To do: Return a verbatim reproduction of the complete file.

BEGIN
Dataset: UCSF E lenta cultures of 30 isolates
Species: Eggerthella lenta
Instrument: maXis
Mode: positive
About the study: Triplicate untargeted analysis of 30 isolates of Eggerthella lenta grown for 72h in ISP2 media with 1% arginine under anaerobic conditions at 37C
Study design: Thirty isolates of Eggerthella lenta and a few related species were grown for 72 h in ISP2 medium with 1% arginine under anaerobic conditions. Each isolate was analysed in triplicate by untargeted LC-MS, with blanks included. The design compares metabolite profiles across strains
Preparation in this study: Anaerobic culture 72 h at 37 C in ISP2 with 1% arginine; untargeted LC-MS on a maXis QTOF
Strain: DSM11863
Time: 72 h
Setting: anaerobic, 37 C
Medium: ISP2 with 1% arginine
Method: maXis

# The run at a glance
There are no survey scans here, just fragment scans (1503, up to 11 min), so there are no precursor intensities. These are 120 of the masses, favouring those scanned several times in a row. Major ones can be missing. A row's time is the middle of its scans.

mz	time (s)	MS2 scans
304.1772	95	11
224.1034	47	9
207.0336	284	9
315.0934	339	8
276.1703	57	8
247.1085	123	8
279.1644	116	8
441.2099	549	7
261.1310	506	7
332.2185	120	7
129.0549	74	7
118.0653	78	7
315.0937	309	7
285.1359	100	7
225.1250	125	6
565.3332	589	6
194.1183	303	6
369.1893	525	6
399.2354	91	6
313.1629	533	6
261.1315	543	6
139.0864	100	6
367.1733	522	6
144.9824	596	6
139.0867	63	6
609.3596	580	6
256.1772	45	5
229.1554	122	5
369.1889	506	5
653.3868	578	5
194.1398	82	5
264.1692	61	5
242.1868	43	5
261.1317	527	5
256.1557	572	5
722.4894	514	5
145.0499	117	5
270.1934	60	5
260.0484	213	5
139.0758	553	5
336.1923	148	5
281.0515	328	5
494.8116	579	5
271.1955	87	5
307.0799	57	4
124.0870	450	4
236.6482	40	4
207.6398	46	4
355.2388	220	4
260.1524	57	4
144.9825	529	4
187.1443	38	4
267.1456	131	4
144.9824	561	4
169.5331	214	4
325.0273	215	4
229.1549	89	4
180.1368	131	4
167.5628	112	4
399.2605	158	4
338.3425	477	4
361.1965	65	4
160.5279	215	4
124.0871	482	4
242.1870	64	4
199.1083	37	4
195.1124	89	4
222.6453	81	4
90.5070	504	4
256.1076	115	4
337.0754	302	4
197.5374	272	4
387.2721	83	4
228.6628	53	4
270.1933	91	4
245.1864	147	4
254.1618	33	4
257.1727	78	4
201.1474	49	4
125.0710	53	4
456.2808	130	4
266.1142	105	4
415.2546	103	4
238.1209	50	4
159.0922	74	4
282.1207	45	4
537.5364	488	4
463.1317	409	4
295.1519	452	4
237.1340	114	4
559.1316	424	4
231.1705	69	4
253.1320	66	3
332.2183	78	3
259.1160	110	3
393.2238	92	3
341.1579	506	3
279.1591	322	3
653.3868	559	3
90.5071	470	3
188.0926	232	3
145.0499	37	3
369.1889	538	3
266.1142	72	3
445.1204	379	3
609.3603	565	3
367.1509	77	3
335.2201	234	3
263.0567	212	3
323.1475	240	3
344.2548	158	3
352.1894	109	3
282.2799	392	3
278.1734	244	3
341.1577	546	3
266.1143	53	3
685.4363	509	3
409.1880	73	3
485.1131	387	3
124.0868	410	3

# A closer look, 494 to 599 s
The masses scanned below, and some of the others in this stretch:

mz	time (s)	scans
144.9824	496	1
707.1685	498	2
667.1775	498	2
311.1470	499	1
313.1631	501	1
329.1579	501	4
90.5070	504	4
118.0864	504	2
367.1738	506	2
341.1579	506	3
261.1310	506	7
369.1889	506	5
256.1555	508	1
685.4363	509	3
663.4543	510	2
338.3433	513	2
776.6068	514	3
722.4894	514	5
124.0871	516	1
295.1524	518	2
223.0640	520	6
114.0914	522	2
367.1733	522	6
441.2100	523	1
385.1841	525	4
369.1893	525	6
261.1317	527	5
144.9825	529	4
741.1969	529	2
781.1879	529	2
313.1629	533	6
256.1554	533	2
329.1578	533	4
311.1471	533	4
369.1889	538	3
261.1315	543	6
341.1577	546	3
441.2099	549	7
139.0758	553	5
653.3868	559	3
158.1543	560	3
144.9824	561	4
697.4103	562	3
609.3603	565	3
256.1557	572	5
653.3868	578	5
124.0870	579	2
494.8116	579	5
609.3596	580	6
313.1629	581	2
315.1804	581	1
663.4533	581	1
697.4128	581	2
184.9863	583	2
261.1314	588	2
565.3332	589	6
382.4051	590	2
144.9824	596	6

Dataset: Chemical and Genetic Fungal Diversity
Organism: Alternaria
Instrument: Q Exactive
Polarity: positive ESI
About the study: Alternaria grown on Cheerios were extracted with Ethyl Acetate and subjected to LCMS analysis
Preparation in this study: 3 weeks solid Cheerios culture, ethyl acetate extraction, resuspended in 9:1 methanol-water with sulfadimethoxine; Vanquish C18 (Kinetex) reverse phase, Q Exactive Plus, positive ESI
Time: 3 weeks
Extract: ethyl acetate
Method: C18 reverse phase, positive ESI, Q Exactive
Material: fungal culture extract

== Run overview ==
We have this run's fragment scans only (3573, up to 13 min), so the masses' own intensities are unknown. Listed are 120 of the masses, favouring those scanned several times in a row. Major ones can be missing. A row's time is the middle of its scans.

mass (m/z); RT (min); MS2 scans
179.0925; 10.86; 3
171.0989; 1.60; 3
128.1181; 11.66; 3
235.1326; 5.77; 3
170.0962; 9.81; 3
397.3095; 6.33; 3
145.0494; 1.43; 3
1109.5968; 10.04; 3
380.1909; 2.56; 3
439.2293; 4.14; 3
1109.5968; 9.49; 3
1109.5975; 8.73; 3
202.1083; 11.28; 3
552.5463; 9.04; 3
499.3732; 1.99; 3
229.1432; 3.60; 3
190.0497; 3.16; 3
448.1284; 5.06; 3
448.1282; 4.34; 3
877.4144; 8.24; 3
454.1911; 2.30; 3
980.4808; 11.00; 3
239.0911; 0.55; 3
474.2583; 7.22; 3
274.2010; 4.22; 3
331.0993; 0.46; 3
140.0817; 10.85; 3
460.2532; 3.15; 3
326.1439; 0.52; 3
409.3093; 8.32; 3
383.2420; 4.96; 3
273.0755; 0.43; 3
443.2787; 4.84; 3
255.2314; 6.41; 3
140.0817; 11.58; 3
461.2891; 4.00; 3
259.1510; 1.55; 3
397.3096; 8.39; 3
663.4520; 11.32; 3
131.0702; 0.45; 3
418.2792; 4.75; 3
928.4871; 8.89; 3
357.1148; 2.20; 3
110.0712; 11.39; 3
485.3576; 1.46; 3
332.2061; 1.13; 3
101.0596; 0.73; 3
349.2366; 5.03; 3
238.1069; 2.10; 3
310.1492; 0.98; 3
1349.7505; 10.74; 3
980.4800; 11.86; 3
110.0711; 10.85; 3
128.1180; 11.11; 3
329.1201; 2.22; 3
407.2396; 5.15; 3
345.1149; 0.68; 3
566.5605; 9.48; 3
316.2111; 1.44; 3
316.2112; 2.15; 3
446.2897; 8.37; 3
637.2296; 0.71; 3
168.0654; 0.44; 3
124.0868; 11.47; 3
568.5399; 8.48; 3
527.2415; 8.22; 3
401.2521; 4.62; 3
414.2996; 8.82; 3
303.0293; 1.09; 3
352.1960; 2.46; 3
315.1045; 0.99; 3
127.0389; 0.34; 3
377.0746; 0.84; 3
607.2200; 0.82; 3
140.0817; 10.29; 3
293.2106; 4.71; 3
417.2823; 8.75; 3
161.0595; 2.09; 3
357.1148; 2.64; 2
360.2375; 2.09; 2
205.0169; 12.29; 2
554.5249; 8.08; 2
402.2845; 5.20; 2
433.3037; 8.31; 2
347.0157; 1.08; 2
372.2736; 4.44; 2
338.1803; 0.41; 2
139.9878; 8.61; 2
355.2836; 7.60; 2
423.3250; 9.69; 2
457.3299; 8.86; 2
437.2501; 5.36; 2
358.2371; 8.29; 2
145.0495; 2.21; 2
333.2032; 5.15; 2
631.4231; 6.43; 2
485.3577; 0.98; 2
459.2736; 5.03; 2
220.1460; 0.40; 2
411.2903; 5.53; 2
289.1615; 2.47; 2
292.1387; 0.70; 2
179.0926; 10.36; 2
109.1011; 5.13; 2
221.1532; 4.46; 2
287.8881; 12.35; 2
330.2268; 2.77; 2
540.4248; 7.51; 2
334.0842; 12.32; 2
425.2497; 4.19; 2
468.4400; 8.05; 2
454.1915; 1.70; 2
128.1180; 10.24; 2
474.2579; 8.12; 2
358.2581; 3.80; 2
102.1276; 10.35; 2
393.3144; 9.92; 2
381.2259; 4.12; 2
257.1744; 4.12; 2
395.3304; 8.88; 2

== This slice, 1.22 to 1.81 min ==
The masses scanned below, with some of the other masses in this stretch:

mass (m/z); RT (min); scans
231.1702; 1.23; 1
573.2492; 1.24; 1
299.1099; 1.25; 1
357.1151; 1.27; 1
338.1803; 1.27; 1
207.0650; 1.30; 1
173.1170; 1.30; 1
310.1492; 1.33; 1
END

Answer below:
Dataset: UCSF E lenta cultures of 30 isolates
Species: Eggerthella lenta
Instrument: maXis
Mode: positive
About the study: Triplicate untargeted analysis of 30 isolates of Eggerthella lenta grown for 72h in ISP2 media with 1% arginine under anaerobic conditions at 37C
Study design: Thirty isolates of Eggerthella lenta and a few related species were grown for 72 h in ISP2 medium with 1% arginine under anaerobic conditions. Each isolate was analysed in triplicate by untargeted LC-MS, with blanks included. The design compares metabolite profiles across strains
Preparation in this study: Anaerobic culture 72 h at 37 C in ISP2 with 1% arginine; untargeted LC-MS on a maXis QTOF
Strain: DSM11863
Time: 72 h
Setting: anaerobic, 37 C
Medium: ISP2 with 1% arginine
Method: maXis

# The run at a glance
There are no survey scans here, just fragment scans (1503, up to 11 min), so there are no precursor intensities. These are 120 of the masses, favouring those scanned several times in a row. Major ones can be missing. A row's time is the middle of its scans.

mz	time (s)	MS2 scans
304.1772	95	11
224.1034	47	9
207.0336	284	9
315.0934	339	8
276.1703	57	8
247.1085	123	8
279.1644	116	8
441.2099	549	7
261.1310	506	7
332.2185	120	7
129.0549	74	7
118.0653	78	7
315.0937	309	7
285.1359	100	7
225.1250	125	6
565.3332	589	6
194.1183	303	6
369.1893	525	6
399.2354	91	6
313.1629	533	6
261.1315	543	6
139.0864	100	6
367.1733	522	6
144.9824	596	6
139.0867	63	6
609.3596	580	6
256.1772	45	5
229.1554	122	5
369.1889	506	5
653.3868	578	5
194.1398	82	5
264.1692	61	5
242.1868	43	5
261.1317	527	5
256.1557	572	5
722.4894	514	5
145.0499	117	5
270.1934	60	5
260.0484	213	5
139.0758	553	5
336.1923	148	5
281.0515	328	5
494.8116	579	5
271.1955	87	5
307.0799	57	4
124.0870	450	4
236.6482	40	4
207.6398	46	4
355.2388	220	4
260.1524	57	4
144.9825	529	4
187.1443	38	4
267.1456	131	4
144.9824	561	4
169.5331	214	4
325.0273	215	4
229.1549	89	4
180.1368	131	4
167.5628	112	4
399.2605	158	4
338.3425	477	4
361.1965	65	4
160.5279	215	4
124.0871	482	4
242.1870	64	4
199.1083	37	4
195.1124	89	4
222.6453	81	4
90.5070	504	4
256.1076	115	4
337.0754	302	4
197.5374	272	4
387.2721	83	4
228.6628	53	4
270.1933	91	4
245.1864	147	4
254.1618	33	4
257.1727	78	4
201.1474	49	4
125.0710	53	4
456.2808	130	4
266.1142	105	4
415.2546	103	4
238.1209	50	4
159.0922	74	4
282.1207	45	4
537.5364	488	4
463.1317	409	4
295.1519	452	4
237.1340	114	4
559.1316	424	4
231.1705	69	4
253.1320	66	3
332.2183	78	3
259.1160	110	3
393.2238	92	3
341.1579	506	3
279.1591	322	3
653.3868	559	3
90.5071	470	3
188.0926	232	3
145.0499	37	3
369.1889	538	3
266.1142	72	3
445.1204	379	3
609.3603	565	3
367.1509	77	3
335.2201	234	3
263.0567	212	3
323.1475	240	3
344.2548	158	3
352.1894	109	3
282.2799	392	3
278.1734	244	3
341.1577	546	3
266.1143	53	3
685.4363	509	3
409.1880	73	3
485.1131	387	3
124.0868	410	3

# A closer look, 494 to 599 s
The masses scanned below, and some of the others in this stretch:

mz	time (s)	scans
144.9824	496	1
707.1685	498	2
667.1775	498	2
311.1470	499	1
313.1631	501	1
329.1579	501	4
90.5070	504	4
118.0864	504	2
367.1738	506	2
341.1579	506	3
261.1310	506	7
369.1889	506	5
256.1555	508	1
685.4363	509	3
663.4543	510	2
338.3433	513	2
776.6068	514	3
722.4894	514	5
124.0871	516	1
295.1524	518	2
223.0640	520	6
114.0914	522	2
367.1733	522	6
441.2100	523	1
385.1841	525	4
369.1893	525	6
261.1317	527	5
144.9825	529	4
741.1969	529	2
781.1879	529	2
313.1629	533	6
256.1554	533	2
329.1578	533	4
311.1471	533	4
369.1889	538	3
261.1315	543	6
341.1577	546	3
441.2099	549	7
139.0758	553	5
653.3868	559	3
158.1543	560	3
144.9824	561	4
697.4103	562	3
609.3603	565	3
256.1557	572	5
653.3868	578	5
124.0870	579	2
494.8116	579	5
609.3596	580	6
313.1629	581	2
315.1804	581	1
663.4533	581	1
697.4128	581	2
184.9863	583	2
261.1314	588	2
565.3332	589	6
382.4051	590	2
144.9824	596	6

Dataset: Chemical and Genetic Fungal Diversity
Organism: Alternaria
Instrument: Q Exactive
Polarity: positive ESI
About the study: Alternaria grown on Cheerios were extracted with Ethyl Acetate and subjected to LCMS analysis
Preparation in this study: 3 weeks solid Cheerios culture, ethyl acetate extraction, resuspended in 9:1 methanol-water with sulfadimethoxine; Vanquish C18 (Kinetex) reverse phase, Q Exactive Plus, positive ESI
Time: 3 weeks
Extract: ethyl acetate
Method: C18 reverse phase, positive ESI, Q Exactive
Material: fungal culture extract

== Run overview ==
We have this run's fragment scans only (3573, up to 13 min), so the masses' own intensities are unknown. Listed are 120 of the masses, favouring those scanned several times in a row. Major ones can be missing. A row's time is the middle of its scans.

mass (m/z); RT (min); MS2 scans
179.0925; 10.86; 3
171.0989; 1.60; 3
128.1181; 11.66; 3
235.1326; 5.77; 3
170.0962; 9.81; 3
397.3095; 6.33; 3
145.0494; 1.43; 3
1109.5968; 10.04; 3
380.1909; 2.56; 3
439.2293; 4.14; 3
1109.5968; 9.49; 3
1109.5975; 8.73; 3
202.1083; 11.28; 3
552.5463; 9.04; 3
499.3732; 1.99; 3
229.1432; 3.60; 3
190.0497; 3.16; 3
448.1284; 5.06; 3
448.1282; 4.34; 3
877.4144; 8.24; 3
454.1911; 2.30; 3
980.4808; 11.00; 3
239.0911; 0.55; 3
474.2583; 7.22; 3
274.2010; 4.22; 3
331.0993; 0.46; 3
140.0817; 10.85; 3
460.2532; 3.15; 3
326.1439; 0.52; 3
409.3093; 8.32; 3
383.2420; 4.96; 3
273.0755; 0.43; 3
443.2787; 4.84; 3
255.2314; 6.41; 3
140.0817; 11.58; 3
461.2891; 4.00; 3
259.1510; 1.55; 3
397.3096; 8.39; 3
663.4520; 11.32; 3
131.0702; 0.45; 3
418.2792; 4.75; 3
928.4871; 8.89; 3
357.1148; 2.20; 3
110.0712; 11.39; 3
485.3576; 1.46; 3
332.2061; 1.13; 3
101.0596; 0.73; 3
349.2366; 5.03; 3
238.1069; 2.10; 3
310.1492; 0.98; 3
1349.7505; 10.74; 3
980.4800; 11.86; 3
110.0711; 10.85; 3
128.1180; 11.11; 3
329.1201; 2.22; 3
407.2396; 5.15; 3
345.1149; 0.68; 3
566.5605; 9.48; 3
316.2111; 1.44; 3
316.2112; 2.15; 3
446.2897; 8.37; 3
637.2296; 0.71; 3
168.0654; 0.44; 3
124.0868; 11.47; 3
568.5399; 8.48; 3
527.2415; 8.22; 3
401.2521; 4.62; 3
414.2996; 8.82; 3
303.0293; 1.09; 3
352.1960; 2.46; 3
315.1045; 0.99; 3
127.0389; 0.34; 3
377.0746; 0.84; 3
607.2200; 0.82; 3
140.0817; 10.29; 3
293.2106; 4.71; 3
417.2823; 8.75; 3
161.0595; 2.09; 3
357.1148; 2.64; 2
360.2375; 2.09; 2
205.0169; 12.29; 2
554.5249; 8.08; 2
402.2845; 5.20; 2
433.3037; 8.31; 2
347.0157; 1.08; 2
372.2736; 4.44; 2
338.1803; 0.41; 2
139.9878; 8.61; 2
355.2836; 7.60; 2
423.3250; 9.69; 2
457.3299; 8.86; 2
437.2501; 5.36; 2
358.2371; 8.29; 2
145.0495; 2.21; 2
333.2032; 5.15; 2
631.4231; 6.43; 2
485.3577; 0.98; 2
459.2736; 5.03; 2
220.1460; 0.40; 2
411.2903; 5.53; 2
289.1615; 2.47; 2
292.1387; 0.70; 2
179.0926; 10.36; 2
109.1011; 5.13; 2
221.1532; 4.46; 2
287.8881; 12.35; 2
330.2268; 2.77; 2
540.4248; 7.51; 2
334.0842; 12.32; 2
425.2497; 4.19; 2
468.4400; 8.05; 2
454.1915; 1.70; 2
128.1180; 10.24; 2
474.2579; 8.12; 2
358.2581; 3.80; 2
102.1276; 10.35; 2
393.3144; 9.92; 2
381.2259; 4.12; 2
257.1744; 4.12; 2
395.3304; 8.88; 2

== This slice, 1.22 to 1.81 min ==
The masses scanned below, with some of the other masses in this stretch:

mass (m/z); RT (min); scans
231.1702; 1.23; 1
573.2492; 1.24; 1
299.1099; 1.25; 1
357.1151; 1.27; 1
338.1803; 1.27; 1
207.0650; 1.30; 1
173.1170; 1.30; 1
310.1492; 1.33; 1